Rude VC: Summertime reading for Entrepreneurs on Holidays

Jul 31, 2012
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Summertime ReadingToday, the last day of July, represents a crossroads of vacation periods. Northern Europeans are largely finished with their summer holidays, while the Dutch and Belgians are just winding theirs down. Italy is preparing to shut down for the next month. And here in France, we’re still ramping up too. In the vacation spirit, here’s my summer leisure reading list, compiled from my personal suggestions and others’ reviews.

Inside Apple. by Adam Lashinsky

Walter Isaacson’s biography of Steve Jobs has been probably been the most widely discussed business book this year, but Adam Lashinsky’s Inside Apple tops it for summer reading. Perhaps attending the same high school as Jobs afforded me a sufficient dose of his incredible story, so I found Inside Apple even more intriguing, particularly for its insight into how Apple may develop without Jobs.

Too Big to Fail. by Andrew Ross Sorkin

This book came out at the end of 2009, but its insight into the behavior of bankers still rings hauntingly true in today’s world of relentless banking scandals. The best irony comes in Jamie Dimon’s portrayal as a master CEO during the subprime crisis. Believe it or not, this book really is almost a page-turner, so easily qualifies for summer leisure reading.

What Money Can’t Buy: The Moral Limits of Markets. By Michael Sandel.

I haven’t read this one yet, but The Economist gave What Money Can’t Buy a glowing review: “Mr Sandel poses two objections consistently. One is inequality: the more things money can buy, the more the lack of it hurts. The other Mr Sandel calls “corruption”: buying and selling can change the way a good is perceived. Paying people to give blood does not work. Giving schoolchildren money as an incentive to read books may make reading a chore rather than a lifelong pleasure.”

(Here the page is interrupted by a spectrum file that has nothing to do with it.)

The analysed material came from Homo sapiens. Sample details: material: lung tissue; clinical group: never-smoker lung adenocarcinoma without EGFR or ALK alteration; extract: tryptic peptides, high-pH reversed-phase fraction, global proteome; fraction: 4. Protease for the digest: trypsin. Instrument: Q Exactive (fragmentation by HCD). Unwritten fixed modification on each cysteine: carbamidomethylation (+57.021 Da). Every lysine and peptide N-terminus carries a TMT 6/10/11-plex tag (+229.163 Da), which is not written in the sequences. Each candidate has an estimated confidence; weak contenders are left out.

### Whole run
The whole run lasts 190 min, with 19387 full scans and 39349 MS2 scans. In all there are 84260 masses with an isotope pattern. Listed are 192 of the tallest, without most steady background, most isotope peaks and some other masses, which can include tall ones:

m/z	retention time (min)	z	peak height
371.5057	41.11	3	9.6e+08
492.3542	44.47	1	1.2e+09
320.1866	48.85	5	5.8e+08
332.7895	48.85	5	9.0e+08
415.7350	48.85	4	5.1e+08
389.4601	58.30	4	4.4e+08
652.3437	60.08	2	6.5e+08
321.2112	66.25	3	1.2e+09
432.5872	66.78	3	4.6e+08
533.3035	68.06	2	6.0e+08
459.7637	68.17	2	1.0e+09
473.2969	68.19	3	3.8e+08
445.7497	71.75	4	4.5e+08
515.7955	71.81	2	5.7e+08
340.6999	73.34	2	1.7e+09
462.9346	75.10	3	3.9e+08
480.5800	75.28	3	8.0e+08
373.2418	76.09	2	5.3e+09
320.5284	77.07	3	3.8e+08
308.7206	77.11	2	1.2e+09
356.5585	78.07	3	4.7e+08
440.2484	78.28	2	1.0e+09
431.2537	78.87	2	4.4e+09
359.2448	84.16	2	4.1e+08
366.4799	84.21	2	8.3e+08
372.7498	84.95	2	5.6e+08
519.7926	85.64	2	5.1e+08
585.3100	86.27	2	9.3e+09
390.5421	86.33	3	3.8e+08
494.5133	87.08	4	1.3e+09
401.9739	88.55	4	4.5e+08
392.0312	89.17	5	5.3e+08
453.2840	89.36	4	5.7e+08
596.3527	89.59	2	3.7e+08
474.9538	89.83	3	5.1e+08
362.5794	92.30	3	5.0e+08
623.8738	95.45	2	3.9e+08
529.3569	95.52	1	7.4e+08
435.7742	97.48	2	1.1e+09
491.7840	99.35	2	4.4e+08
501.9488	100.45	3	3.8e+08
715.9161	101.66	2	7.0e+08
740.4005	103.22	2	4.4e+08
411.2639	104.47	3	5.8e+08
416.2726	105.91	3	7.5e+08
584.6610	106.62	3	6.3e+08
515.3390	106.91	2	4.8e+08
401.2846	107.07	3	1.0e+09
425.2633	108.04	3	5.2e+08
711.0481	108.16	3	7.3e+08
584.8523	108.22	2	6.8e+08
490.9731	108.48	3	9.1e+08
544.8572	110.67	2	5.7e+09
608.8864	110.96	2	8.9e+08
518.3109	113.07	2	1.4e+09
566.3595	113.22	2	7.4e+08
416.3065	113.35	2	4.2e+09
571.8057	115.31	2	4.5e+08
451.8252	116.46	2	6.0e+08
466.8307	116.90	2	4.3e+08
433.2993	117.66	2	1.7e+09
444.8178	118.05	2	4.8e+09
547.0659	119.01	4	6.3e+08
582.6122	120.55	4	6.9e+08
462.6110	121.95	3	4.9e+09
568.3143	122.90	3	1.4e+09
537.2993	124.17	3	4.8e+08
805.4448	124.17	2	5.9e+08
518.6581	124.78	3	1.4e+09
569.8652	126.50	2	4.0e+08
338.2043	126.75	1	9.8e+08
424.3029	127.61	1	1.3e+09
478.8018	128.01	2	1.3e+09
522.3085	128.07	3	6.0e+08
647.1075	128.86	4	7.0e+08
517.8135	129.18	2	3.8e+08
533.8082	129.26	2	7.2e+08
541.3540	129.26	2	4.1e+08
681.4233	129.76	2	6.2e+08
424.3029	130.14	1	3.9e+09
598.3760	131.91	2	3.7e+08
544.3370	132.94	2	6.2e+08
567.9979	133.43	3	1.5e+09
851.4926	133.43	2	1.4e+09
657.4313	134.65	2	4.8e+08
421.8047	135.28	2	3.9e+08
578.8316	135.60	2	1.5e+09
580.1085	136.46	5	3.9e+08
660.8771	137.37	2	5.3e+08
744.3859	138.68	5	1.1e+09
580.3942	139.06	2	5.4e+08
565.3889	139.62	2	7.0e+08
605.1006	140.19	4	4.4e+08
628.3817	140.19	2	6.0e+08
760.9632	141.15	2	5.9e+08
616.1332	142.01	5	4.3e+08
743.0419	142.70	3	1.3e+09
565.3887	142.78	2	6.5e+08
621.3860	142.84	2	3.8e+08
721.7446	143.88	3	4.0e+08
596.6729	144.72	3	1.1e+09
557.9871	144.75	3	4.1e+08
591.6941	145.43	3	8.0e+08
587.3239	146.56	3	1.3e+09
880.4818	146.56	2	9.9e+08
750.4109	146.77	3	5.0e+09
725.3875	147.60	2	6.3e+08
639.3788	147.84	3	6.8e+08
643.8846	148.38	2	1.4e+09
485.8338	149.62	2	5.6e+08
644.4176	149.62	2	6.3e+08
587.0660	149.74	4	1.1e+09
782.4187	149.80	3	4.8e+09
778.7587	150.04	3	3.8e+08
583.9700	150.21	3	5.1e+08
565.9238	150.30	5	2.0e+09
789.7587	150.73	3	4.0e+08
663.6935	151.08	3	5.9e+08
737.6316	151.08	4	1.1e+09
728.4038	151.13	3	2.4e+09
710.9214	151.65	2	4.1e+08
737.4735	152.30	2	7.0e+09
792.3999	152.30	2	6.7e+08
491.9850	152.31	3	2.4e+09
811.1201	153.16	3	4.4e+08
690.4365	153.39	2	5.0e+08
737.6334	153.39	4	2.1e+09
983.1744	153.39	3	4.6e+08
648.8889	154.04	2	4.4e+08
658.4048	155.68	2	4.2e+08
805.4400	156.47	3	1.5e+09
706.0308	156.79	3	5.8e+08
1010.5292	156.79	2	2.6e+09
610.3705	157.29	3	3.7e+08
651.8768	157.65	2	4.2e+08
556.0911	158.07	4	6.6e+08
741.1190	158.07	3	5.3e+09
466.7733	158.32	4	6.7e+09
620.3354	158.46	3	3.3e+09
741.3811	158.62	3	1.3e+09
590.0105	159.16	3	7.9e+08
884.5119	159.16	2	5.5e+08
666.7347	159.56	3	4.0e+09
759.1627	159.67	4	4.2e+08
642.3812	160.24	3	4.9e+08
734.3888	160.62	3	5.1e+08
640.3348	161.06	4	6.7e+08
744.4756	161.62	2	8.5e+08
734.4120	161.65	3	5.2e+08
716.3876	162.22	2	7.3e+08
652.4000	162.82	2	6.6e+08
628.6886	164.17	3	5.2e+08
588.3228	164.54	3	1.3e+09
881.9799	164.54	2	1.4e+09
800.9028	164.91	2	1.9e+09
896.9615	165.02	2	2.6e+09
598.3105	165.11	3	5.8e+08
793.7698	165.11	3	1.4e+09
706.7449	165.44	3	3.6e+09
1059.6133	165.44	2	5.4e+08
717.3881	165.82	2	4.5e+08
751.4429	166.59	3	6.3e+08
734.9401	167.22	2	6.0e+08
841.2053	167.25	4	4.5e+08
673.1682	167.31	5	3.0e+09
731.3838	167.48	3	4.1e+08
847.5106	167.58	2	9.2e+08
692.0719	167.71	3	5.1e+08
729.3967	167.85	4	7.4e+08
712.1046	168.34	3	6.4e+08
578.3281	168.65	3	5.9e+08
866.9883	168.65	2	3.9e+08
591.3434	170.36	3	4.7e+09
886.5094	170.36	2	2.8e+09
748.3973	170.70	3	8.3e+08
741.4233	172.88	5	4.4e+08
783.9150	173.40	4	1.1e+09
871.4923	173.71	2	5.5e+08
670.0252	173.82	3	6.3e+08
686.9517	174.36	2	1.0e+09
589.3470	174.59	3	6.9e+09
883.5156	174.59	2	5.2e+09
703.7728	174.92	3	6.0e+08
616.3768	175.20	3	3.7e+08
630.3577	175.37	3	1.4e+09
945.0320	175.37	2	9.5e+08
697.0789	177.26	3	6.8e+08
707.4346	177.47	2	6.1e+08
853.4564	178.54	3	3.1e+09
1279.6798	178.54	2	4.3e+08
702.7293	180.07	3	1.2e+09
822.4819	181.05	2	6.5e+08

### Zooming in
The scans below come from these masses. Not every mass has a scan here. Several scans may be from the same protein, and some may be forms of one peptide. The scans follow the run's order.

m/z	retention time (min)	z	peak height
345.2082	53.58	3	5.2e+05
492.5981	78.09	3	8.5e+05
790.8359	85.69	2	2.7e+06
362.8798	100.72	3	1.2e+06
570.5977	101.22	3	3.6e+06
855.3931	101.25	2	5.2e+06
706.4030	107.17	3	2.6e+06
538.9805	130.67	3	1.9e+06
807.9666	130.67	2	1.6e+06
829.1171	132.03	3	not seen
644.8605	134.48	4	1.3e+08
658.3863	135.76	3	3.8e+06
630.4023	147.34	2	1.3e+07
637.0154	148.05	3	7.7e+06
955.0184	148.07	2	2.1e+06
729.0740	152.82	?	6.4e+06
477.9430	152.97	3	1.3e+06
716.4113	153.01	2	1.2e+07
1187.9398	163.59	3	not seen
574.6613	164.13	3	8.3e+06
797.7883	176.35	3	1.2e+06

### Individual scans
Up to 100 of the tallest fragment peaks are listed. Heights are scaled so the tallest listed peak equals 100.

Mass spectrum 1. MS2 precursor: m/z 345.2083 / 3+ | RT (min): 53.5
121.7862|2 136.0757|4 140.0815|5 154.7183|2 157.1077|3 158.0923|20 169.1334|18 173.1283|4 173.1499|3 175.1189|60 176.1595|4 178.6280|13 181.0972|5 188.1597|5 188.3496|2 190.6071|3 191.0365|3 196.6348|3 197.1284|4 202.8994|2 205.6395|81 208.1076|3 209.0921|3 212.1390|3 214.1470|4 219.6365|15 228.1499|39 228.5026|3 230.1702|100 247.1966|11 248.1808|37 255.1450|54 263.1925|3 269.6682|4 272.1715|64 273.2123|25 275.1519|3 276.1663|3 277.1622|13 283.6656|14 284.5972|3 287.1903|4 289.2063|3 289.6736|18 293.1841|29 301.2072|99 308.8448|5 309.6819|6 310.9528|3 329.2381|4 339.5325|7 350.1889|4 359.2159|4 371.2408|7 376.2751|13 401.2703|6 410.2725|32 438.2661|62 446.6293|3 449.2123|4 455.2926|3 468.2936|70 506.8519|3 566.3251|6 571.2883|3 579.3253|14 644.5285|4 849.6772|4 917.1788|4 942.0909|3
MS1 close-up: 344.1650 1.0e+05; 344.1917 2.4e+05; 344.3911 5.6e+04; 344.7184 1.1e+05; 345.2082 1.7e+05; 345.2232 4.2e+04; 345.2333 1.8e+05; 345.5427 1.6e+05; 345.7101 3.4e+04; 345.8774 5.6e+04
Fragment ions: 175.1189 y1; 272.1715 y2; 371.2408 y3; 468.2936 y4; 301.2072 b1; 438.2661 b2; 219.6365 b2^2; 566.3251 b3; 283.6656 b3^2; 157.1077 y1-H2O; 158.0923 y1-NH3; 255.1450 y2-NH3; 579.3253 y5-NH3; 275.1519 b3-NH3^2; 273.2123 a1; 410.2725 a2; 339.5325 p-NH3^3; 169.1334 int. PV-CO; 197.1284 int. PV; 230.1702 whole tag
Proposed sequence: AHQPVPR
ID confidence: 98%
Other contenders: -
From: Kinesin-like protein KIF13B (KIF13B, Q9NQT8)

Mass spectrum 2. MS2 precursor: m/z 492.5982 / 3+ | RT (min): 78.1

Final Venture. By Michael Ridpath

For sheer mindless escapism, this is a thriller whose backdrop is a Boston-based venture capital firm. Far from anything close to resembling literature, but the plot is tight, making this a sufficient way to pass the time under a beach umbrella.

Parable of the Sower. By Octavia Butler

Pretty much everything I’ve read from Octavia Butler not only resembles great literature, it raises the bar in science fiction. Butler penned Parable of the Sower almost 20 years ago, yet its story chillingly reflects a potential outcome for today’s European crisis.

{Note: In the grandest French VC tradition, RudeVC will be taking two weeks holiday starting next week. Next column on August 21. Have an enjoyable summer !}